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Supreme courts rules on contract support costs

WASHINGTON - The U.S. Supreme Court delivered a resounding victory for
tribal self-determination contracts March 1, ruling 8 - 0 that the federal
government "is legally bound to pay the 'contract support costs' at issue"
in two precedent-setting lawsuits brought by the Cherokee Nation and the
Duck Valley Shoshone Paiute.

Contract support costs are defined as the "reasonable costs" tribes incur
in contracting to carry out federal services with federal funds under the
Indian Self-Determination and Education Assistance acts.

Tribes nationwide have argued that the government's historical failure to
pay these costs has curtailed crucial services to Indians. The government
and its agencies have not disputed that the costs are real: they are an
integral part of other federal contracts, not special treatment for tribes
but an expected expense.

But the Clinton and Bush administrations have maintained that the contracts
are unique because they are paid for by funds appropriated by Congress.
When congressional appropriations fail to provide fully for agency programs
as well as tribal contract support costs, according to the government
position, the costs don't have to be paid - notwithstanding the contract -
if the agency has allocated funds to other programs.

The court put this reasoning to route, along with a host of subsidiary
points the government had raised in its defense: "Thus, in order to show
that its promises were not legally binding, the government must show
something special about the promises at issue. It fails to do so here."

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The Cherokee Nation claims the government owes it $8.5 million. The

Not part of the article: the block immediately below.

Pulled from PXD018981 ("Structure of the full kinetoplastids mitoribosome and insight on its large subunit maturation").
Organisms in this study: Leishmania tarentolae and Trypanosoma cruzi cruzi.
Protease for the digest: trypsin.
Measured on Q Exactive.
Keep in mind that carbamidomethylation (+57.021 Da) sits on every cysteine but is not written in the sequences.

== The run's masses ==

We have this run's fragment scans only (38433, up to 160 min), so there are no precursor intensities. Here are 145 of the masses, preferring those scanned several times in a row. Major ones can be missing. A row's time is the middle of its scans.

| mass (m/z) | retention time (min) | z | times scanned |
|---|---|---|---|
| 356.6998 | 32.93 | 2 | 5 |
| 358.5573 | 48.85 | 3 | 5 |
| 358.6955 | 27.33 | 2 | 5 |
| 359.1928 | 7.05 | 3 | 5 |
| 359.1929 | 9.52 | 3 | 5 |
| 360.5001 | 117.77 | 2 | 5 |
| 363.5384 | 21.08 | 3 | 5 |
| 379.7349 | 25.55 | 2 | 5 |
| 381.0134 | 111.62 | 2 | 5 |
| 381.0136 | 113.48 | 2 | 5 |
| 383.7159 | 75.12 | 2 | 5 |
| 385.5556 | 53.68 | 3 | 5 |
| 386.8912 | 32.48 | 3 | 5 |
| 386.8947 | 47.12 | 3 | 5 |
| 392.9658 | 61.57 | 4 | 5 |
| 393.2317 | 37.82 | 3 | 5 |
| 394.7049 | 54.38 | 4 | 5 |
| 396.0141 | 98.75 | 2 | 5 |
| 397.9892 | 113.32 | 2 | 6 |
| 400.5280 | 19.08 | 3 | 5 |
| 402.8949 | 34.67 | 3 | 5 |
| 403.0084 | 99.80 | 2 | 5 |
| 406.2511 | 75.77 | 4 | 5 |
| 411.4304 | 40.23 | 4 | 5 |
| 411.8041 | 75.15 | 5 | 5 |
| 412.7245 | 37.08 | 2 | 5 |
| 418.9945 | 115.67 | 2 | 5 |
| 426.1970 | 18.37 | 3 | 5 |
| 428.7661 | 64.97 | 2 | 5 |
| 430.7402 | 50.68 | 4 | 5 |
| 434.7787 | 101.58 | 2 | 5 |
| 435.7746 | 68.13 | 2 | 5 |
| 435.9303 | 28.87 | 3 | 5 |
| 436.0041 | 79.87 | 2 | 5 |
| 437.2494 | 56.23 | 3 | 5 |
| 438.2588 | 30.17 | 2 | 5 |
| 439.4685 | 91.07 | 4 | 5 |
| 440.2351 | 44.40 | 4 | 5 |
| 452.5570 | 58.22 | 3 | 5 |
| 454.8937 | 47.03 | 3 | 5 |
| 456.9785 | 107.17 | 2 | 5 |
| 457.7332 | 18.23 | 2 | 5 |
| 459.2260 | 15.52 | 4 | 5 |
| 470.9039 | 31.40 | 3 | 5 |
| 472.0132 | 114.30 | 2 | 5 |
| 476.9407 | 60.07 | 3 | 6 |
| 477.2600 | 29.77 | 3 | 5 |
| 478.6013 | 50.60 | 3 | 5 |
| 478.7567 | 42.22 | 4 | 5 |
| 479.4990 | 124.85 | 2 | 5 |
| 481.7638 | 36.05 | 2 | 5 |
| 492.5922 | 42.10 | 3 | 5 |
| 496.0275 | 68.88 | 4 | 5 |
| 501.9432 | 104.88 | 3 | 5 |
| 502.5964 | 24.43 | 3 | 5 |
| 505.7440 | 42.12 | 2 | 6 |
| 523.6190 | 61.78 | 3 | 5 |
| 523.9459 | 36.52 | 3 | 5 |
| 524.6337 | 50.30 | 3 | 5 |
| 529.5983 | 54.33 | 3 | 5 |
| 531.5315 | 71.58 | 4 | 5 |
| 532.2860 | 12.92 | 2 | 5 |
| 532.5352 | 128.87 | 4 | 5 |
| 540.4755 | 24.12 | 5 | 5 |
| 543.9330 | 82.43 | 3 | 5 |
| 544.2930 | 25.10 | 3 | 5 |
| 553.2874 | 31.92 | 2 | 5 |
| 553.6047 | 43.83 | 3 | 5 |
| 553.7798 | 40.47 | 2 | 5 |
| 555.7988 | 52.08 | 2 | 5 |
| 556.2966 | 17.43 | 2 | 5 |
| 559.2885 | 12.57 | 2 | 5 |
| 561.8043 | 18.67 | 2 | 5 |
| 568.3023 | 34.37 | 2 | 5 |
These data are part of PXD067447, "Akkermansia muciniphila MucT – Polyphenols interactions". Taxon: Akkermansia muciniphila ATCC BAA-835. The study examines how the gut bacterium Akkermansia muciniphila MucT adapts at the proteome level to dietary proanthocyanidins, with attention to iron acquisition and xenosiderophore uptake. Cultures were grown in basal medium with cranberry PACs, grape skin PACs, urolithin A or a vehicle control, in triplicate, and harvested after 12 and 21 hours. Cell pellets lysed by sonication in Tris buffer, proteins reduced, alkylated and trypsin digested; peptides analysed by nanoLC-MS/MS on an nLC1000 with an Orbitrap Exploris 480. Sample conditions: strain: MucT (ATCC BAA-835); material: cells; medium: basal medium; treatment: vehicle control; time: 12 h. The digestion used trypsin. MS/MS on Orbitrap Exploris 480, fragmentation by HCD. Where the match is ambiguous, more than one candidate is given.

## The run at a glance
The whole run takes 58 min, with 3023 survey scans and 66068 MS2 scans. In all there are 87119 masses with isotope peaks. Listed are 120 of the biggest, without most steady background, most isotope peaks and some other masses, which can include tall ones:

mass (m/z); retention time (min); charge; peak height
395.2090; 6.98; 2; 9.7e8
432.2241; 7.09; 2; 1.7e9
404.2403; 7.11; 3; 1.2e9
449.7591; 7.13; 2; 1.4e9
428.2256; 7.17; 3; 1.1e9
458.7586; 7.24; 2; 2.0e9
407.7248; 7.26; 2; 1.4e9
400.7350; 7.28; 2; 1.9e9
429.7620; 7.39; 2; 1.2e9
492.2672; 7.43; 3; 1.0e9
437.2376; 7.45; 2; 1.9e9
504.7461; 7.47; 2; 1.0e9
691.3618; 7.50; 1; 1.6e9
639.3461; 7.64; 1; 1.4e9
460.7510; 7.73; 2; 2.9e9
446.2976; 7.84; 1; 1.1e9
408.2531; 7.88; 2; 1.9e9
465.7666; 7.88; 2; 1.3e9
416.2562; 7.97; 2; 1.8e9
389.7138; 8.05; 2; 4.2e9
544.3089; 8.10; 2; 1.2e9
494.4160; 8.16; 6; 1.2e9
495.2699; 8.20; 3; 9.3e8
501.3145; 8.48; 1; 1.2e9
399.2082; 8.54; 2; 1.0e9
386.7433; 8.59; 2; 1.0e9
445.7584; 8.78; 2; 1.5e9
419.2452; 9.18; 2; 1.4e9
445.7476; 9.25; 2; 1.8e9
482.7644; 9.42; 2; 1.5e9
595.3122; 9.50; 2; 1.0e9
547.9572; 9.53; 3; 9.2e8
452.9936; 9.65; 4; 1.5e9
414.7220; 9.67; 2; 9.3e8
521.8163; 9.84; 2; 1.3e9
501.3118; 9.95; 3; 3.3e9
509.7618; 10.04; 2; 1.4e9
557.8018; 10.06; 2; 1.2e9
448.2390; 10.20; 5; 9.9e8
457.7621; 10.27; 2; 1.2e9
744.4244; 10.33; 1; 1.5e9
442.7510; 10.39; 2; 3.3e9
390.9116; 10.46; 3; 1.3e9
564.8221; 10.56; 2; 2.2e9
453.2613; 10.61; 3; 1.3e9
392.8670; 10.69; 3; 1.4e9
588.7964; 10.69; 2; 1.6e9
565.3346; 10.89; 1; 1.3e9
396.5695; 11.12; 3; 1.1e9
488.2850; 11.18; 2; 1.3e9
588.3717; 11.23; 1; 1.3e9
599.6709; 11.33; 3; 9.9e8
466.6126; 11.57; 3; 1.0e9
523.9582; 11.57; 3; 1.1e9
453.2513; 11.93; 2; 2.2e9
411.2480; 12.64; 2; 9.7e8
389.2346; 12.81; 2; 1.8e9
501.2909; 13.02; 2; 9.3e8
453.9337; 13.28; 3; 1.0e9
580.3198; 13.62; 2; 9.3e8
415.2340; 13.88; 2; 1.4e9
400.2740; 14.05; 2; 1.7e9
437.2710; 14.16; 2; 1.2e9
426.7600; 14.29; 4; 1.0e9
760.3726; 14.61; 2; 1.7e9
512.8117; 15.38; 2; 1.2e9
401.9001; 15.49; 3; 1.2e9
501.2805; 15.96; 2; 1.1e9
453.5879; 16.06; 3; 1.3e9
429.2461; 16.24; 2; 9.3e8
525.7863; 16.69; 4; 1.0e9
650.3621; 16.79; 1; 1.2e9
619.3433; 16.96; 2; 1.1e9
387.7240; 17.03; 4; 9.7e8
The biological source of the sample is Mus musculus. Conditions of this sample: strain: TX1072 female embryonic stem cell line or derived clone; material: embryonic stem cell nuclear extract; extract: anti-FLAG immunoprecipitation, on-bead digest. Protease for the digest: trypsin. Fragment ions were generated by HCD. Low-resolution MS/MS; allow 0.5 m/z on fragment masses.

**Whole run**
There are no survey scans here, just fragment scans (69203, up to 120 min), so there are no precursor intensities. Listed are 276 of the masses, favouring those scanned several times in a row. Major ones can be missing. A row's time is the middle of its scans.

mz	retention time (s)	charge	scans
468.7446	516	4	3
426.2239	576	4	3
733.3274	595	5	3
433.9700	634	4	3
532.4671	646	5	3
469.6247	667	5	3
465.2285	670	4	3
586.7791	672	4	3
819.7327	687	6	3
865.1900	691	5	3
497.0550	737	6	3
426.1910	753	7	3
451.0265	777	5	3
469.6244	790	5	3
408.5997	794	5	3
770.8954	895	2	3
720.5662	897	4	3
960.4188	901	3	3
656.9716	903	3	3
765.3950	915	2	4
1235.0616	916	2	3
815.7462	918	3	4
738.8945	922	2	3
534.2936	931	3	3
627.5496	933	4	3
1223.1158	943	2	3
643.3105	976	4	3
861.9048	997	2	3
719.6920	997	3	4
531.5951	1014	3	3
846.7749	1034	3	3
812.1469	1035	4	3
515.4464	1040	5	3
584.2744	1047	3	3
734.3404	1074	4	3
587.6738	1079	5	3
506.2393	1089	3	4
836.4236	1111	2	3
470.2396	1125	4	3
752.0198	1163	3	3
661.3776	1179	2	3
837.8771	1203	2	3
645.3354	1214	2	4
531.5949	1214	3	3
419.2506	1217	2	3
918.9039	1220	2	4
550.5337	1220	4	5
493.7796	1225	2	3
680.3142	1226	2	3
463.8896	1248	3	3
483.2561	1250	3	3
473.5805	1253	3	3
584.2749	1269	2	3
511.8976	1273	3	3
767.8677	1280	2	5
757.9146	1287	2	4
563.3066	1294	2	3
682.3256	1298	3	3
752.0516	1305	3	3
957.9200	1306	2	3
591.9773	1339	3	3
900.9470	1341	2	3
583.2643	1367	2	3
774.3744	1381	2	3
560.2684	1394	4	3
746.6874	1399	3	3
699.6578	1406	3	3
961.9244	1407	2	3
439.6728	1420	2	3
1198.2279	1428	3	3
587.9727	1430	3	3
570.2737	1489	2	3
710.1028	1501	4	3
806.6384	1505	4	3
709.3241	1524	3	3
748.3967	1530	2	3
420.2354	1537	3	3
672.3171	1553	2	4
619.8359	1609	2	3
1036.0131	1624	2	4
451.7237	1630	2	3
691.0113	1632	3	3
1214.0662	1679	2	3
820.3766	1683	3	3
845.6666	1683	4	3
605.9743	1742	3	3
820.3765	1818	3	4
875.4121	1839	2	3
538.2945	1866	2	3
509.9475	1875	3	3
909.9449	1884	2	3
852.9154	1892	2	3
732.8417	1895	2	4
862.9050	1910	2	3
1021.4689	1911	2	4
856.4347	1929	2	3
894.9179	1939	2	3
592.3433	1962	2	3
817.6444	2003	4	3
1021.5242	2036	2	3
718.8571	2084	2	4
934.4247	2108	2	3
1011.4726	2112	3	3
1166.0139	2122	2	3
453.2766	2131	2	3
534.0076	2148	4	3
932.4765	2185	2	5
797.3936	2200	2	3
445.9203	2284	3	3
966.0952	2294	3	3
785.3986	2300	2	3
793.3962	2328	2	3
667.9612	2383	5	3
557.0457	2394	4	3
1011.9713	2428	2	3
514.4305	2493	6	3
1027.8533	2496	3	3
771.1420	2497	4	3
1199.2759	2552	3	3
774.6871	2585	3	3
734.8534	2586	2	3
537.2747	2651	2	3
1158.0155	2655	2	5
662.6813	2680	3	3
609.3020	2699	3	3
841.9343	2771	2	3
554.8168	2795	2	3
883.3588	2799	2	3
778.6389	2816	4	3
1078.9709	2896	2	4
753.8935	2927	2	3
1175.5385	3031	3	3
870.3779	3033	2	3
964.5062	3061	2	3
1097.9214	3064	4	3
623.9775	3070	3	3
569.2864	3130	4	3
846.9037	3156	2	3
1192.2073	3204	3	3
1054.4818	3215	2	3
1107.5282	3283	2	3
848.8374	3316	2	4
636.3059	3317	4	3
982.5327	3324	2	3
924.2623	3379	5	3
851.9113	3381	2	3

Supreme, Court remanded that particular claim to lower courts for
reconsideration in light of its March 1 decision.

Other tribes have monitored the case with claims of their own in mind. The
court dismissed a government defense that a 1999 law protects it from
retroactive tribal claims of a kind filed by the Cherokees, and forbade
interpreting that law "to retroactively bar payment of claims arising under
1994 through 1997 contracts. That would raise serious constitutional issues
by undoing binding governmental contractual obligations."

However, one Capitol Hill insider expressed wariness as to whether Congress
will actually pay full contract support costs to tribes, warning that
federal departmental and agency leaders will besiege congressional
appropriations committees with pleas for intervention. If the past decade
is any indication, lawmakers may attach riders to spending bills with
language subverting the Supreme Court ruling.

In addition, said a lobbyist long active in tribal issues, "there's Indian
money and there's everything else" - meaning contract support costs could
be paid out of "Indian money" for other Indian-specific programs, which in
turn would be short-changed in the current federal budget, constricted by
$300 billion in war costs.

The only guarantee against these outcomes, he added, is for Indian people
to prevail with their congressional representatives.